Archive for the 'A Propos to Nothing' Category

17th Jun 2010

Handwork as Meditation and a Meditation on Handwork

I’ve recently been working on Cecily Glowik MacDonald’s Provence Baby Cardigan as a “welcome to the world” gift for a friend’s brand new granddaughter. Although it wasn’t part of the pattern, I decided I would sew some grosgrain ribbon onto the back of the buttonband…ostensibly to add a sturdier anchor material for the buttons but really because my grandmother used to do this on her handknits. When my own daughter was born, the cardigan sweaters knit for her by Nana all had grosgrain on the buttonbands and I suppose I consider that ribbon a sign of something well-made (and made well) with love.

As I was sewing, I found myself falling deeper and deeper into the rhythm of the stitches and not surprisingly my thoughts turned to things beyond the work at hand. At first I pondered the wonderfully relaxing effect the hand-sewing was having on me but then my mind wandered off into thoughts of handwork in general and giving handmade gifts specifically.

As much as I love to make things, there is always part of me that feels more than a little insecure about giving handmade gifts. I look at the baby cardigan and, even though I know I made it out of caring for my friend and her family and even though I know that it is a beautiful reflection of that care, I see every little mistake I made whilst knitting it and I wonder…is it good enough? Surely something bought at the store would be better, wouldn’t it?

Growing up, we did not have a lot of money. I still remember some of our family “experiments”…like eating vegetarian for a month “to be more civilised” (in fact: because meat was expensive and we didn’t have enough money for it) or going without television for six months because “it rots your brain” (in fact: the TV broke and it took us six months to save up money for a new one). Handmade gifts were part and parcel (sorry…it had to be said!) of growing up without extra disposable income. My mum would make the most amazing Barbie doll clothes for us at Christmas time. There was none of this “buy a new Barbie along with a new outfit for her”; we had one doll each and most of her clothes were handmade!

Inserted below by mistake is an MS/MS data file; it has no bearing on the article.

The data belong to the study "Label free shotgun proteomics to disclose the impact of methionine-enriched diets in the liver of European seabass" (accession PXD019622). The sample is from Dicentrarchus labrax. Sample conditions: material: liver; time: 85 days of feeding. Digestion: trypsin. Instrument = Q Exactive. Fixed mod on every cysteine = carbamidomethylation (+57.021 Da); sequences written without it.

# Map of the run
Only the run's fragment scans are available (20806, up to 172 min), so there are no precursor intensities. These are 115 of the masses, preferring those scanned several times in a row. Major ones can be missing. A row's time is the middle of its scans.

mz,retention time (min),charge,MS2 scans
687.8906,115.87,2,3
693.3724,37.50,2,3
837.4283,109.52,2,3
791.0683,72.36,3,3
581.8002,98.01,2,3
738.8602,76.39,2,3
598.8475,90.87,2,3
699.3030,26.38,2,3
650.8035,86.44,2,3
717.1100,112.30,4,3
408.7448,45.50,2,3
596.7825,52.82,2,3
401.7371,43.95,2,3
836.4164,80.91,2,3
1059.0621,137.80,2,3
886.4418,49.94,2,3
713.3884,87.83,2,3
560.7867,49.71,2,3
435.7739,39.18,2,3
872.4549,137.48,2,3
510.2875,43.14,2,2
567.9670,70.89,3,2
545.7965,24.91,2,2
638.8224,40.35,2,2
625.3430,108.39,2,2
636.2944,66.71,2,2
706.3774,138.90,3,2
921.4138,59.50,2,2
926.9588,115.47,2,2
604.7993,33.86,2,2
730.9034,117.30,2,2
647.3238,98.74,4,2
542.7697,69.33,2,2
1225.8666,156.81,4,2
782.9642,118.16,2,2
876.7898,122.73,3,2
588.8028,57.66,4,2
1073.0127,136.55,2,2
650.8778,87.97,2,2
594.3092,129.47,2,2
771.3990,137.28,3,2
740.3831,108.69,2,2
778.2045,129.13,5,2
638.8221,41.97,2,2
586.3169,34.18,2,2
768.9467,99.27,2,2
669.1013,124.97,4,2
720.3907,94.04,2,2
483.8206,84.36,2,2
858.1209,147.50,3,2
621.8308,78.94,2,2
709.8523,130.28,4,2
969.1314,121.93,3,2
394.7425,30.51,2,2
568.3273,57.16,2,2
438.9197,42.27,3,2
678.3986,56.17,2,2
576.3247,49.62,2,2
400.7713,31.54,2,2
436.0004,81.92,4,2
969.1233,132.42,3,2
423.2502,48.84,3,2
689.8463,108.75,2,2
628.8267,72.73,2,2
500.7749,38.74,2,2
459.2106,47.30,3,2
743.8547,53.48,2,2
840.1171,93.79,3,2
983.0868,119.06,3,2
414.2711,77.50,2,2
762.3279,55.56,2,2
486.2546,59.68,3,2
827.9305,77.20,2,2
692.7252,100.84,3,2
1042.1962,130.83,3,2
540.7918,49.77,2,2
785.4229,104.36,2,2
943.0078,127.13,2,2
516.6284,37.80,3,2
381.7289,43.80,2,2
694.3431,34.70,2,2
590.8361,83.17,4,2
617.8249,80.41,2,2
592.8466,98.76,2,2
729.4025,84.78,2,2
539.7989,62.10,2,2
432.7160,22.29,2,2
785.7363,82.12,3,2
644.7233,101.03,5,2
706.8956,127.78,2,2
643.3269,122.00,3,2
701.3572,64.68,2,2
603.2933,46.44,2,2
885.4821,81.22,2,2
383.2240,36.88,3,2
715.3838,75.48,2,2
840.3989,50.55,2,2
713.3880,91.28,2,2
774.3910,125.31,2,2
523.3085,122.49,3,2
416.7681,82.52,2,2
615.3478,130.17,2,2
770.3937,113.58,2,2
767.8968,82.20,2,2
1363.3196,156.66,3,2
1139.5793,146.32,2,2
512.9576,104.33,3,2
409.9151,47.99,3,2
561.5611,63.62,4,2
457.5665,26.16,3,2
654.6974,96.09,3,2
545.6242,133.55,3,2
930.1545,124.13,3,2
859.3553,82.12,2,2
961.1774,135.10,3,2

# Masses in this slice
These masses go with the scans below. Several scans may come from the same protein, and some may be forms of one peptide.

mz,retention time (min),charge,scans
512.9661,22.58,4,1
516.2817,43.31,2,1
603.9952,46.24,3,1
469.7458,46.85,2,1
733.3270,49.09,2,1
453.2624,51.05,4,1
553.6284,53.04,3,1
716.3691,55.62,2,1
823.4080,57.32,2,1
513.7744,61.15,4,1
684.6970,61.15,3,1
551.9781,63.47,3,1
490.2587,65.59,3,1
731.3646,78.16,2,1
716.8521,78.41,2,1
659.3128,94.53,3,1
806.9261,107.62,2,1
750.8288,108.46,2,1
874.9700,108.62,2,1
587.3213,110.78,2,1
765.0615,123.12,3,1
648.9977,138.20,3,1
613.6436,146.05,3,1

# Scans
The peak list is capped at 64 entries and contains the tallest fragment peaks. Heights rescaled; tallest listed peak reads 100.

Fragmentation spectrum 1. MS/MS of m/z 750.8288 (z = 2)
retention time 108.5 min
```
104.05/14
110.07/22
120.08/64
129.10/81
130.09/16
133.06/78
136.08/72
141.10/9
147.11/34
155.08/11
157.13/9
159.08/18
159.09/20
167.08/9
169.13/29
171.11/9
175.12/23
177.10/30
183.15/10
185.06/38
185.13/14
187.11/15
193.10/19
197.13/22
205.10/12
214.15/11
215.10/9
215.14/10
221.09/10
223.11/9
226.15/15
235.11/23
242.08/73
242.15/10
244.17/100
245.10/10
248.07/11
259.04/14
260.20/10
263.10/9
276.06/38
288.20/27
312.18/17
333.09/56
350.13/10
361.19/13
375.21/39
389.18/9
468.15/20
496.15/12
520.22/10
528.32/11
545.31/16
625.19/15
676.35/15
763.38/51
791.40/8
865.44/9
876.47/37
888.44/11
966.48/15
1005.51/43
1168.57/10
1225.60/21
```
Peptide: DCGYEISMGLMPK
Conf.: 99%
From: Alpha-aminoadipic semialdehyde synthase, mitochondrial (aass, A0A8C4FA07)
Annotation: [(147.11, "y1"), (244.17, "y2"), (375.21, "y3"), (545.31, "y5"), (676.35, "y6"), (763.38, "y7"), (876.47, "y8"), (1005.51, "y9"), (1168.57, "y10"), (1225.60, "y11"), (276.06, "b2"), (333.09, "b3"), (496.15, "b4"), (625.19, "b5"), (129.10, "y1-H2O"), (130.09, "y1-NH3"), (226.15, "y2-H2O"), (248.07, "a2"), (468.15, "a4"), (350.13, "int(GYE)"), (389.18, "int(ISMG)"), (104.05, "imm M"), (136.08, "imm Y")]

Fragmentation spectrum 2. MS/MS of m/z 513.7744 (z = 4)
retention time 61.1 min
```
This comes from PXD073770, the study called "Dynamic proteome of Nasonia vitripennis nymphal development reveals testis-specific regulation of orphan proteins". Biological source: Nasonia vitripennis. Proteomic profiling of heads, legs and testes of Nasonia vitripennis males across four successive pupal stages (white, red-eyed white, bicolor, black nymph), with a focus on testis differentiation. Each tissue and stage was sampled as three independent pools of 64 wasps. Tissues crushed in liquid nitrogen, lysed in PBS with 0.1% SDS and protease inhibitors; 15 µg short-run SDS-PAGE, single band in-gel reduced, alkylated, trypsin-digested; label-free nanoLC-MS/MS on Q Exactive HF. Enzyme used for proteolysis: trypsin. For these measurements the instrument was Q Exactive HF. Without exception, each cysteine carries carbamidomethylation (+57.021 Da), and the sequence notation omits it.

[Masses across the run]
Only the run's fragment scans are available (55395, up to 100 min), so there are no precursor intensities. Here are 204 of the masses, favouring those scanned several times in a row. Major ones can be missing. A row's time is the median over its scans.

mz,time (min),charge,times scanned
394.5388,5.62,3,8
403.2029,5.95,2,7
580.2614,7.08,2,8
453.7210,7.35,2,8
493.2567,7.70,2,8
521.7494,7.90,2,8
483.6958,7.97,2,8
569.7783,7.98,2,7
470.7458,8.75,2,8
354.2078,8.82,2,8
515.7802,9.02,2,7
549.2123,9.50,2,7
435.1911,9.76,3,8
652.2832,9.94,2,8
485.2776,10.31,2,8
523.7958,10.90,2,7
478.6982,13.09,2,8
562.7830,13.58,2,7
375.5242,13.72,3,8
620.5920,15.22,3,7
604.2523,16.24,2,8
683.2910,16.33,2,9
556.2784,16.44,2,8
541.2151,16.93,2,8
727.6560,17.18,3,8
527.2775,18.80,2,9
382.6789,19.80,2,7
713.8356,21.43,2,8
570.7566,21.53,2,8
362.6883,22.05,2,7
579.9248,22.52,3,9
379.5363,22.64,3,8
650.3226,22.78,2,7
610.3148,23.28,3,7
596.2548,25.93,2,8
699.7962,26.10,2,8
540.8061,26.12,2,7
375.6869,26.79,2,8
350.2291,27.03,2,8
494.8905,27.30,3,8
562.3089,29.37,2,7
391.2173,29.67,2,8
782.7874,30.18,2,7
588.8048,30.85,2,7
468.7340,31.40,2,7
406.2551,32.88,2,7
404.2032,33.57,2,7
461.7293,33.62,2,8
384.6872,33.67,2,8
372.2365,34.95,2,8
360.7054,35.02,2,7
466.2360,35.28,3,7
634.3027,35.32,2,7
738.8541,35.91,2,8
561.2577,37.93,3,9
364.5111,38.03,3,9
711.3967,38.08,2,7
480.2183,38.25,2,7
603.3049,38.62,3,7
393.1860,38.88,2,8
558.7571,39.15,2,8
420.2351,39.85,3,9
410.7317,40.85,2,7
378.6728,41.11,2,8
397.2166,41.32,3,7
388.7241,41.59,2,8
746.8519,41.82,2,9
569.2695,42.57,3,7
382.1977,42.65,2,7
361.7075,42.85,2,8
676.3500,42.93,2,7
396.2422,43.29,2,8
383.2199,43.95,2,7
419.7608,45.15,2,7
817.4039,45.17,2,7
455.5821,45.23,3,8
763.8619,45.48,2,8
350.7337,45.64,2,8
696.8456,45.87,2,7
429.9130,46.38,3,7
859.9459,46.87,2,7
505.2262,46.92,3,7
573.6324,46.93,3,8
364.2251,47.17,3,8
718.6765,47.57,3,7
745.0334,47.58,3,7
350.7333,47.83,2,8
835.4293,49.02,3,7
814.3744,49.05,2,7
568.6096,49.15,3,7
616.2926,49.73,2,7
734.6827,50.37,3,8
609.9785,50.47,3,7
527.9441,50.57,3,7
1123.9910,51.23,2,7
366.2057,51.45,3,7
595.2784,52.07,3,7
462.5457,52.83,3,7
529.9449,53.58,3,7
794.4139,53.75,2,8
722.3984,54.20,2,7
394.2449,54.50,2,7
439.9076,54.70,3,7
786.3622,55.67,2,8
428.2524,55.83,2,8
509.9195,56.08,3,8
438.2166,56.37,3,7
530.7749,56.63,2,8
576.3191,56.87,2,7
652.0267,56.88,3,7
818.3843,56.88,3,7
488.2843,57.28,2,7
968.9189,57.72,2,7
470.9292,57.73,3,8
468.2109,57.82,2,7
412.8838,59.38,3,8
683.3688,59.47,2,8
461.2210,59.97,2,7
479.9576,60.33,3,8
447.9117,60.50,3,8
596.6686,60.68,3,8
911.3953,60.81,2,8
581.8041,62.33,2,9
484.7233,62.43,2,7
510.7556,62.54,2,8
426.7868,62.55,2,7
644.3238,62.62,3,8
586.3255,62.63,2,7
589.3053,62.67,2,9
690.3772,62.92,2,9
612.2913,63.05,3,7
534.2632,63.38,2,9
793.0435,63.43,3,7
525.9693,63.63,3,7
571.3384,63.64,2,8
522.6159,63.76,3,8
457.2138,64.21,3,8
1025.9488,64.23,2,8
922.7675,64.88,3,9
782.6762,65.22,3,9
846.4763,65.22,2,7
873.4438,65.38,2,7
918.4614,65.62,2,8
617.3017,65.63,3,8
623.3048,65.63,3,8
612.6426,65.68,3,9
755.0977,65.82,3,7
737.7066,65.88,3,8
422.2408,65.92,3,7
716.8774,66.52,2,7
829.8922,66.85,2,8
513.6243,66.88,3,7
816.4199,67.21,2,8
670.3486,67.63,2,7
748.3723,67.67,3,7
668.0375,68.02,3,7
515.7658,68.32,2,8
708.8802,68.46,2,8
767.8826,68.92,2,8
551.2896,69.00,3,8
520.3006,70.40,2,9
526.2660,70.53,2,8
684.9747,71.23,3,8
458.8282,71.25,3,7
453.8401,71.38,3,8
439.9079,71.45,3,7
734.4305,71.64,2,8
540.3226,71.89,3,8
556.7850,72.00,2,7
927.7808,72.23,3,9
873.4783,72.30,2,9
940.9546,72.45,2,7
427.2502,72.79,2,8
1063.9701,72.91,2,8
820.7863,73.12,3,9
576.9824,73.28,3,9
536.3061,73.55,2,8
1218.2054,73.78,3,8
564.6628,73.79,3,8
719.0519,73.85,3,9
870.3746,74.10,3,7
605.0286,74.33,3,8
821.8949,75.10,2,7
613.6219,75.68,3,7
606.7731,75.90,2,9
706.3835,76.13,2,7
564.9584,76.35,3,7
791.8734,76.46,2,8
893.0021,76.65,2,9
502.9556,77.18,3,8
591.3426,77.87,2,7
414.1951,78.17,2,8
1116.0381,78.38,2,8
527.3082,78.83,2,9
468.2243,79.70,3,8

I suspect that that sort of existence was pretty much the norm for most people prior to the rise of rampant consumerism. Gifts were handmade because they had to be and they really meant something…you certainly didn’t have the time or money to hand gifts out like Chiclets. As being a consumer became a sign of prosperity, handmade gifts settled into the world of the underclass. And there they’ve remained for quite some time.

Over eighty years ago, the promise of “a chicken in every pot and a car in every garage” was issued and I think it’s safe to say that, for the vast majority of people, that promise has been fulfilled. Why then are so many people returning to the idea of handmade gifts? It’s not just knitting a sweater for a new baby…it’s also baking cookies for a helpful neighbour, giving a hand-drawn card to a friend on their birthday, sewing an apron for someone who loves to cook.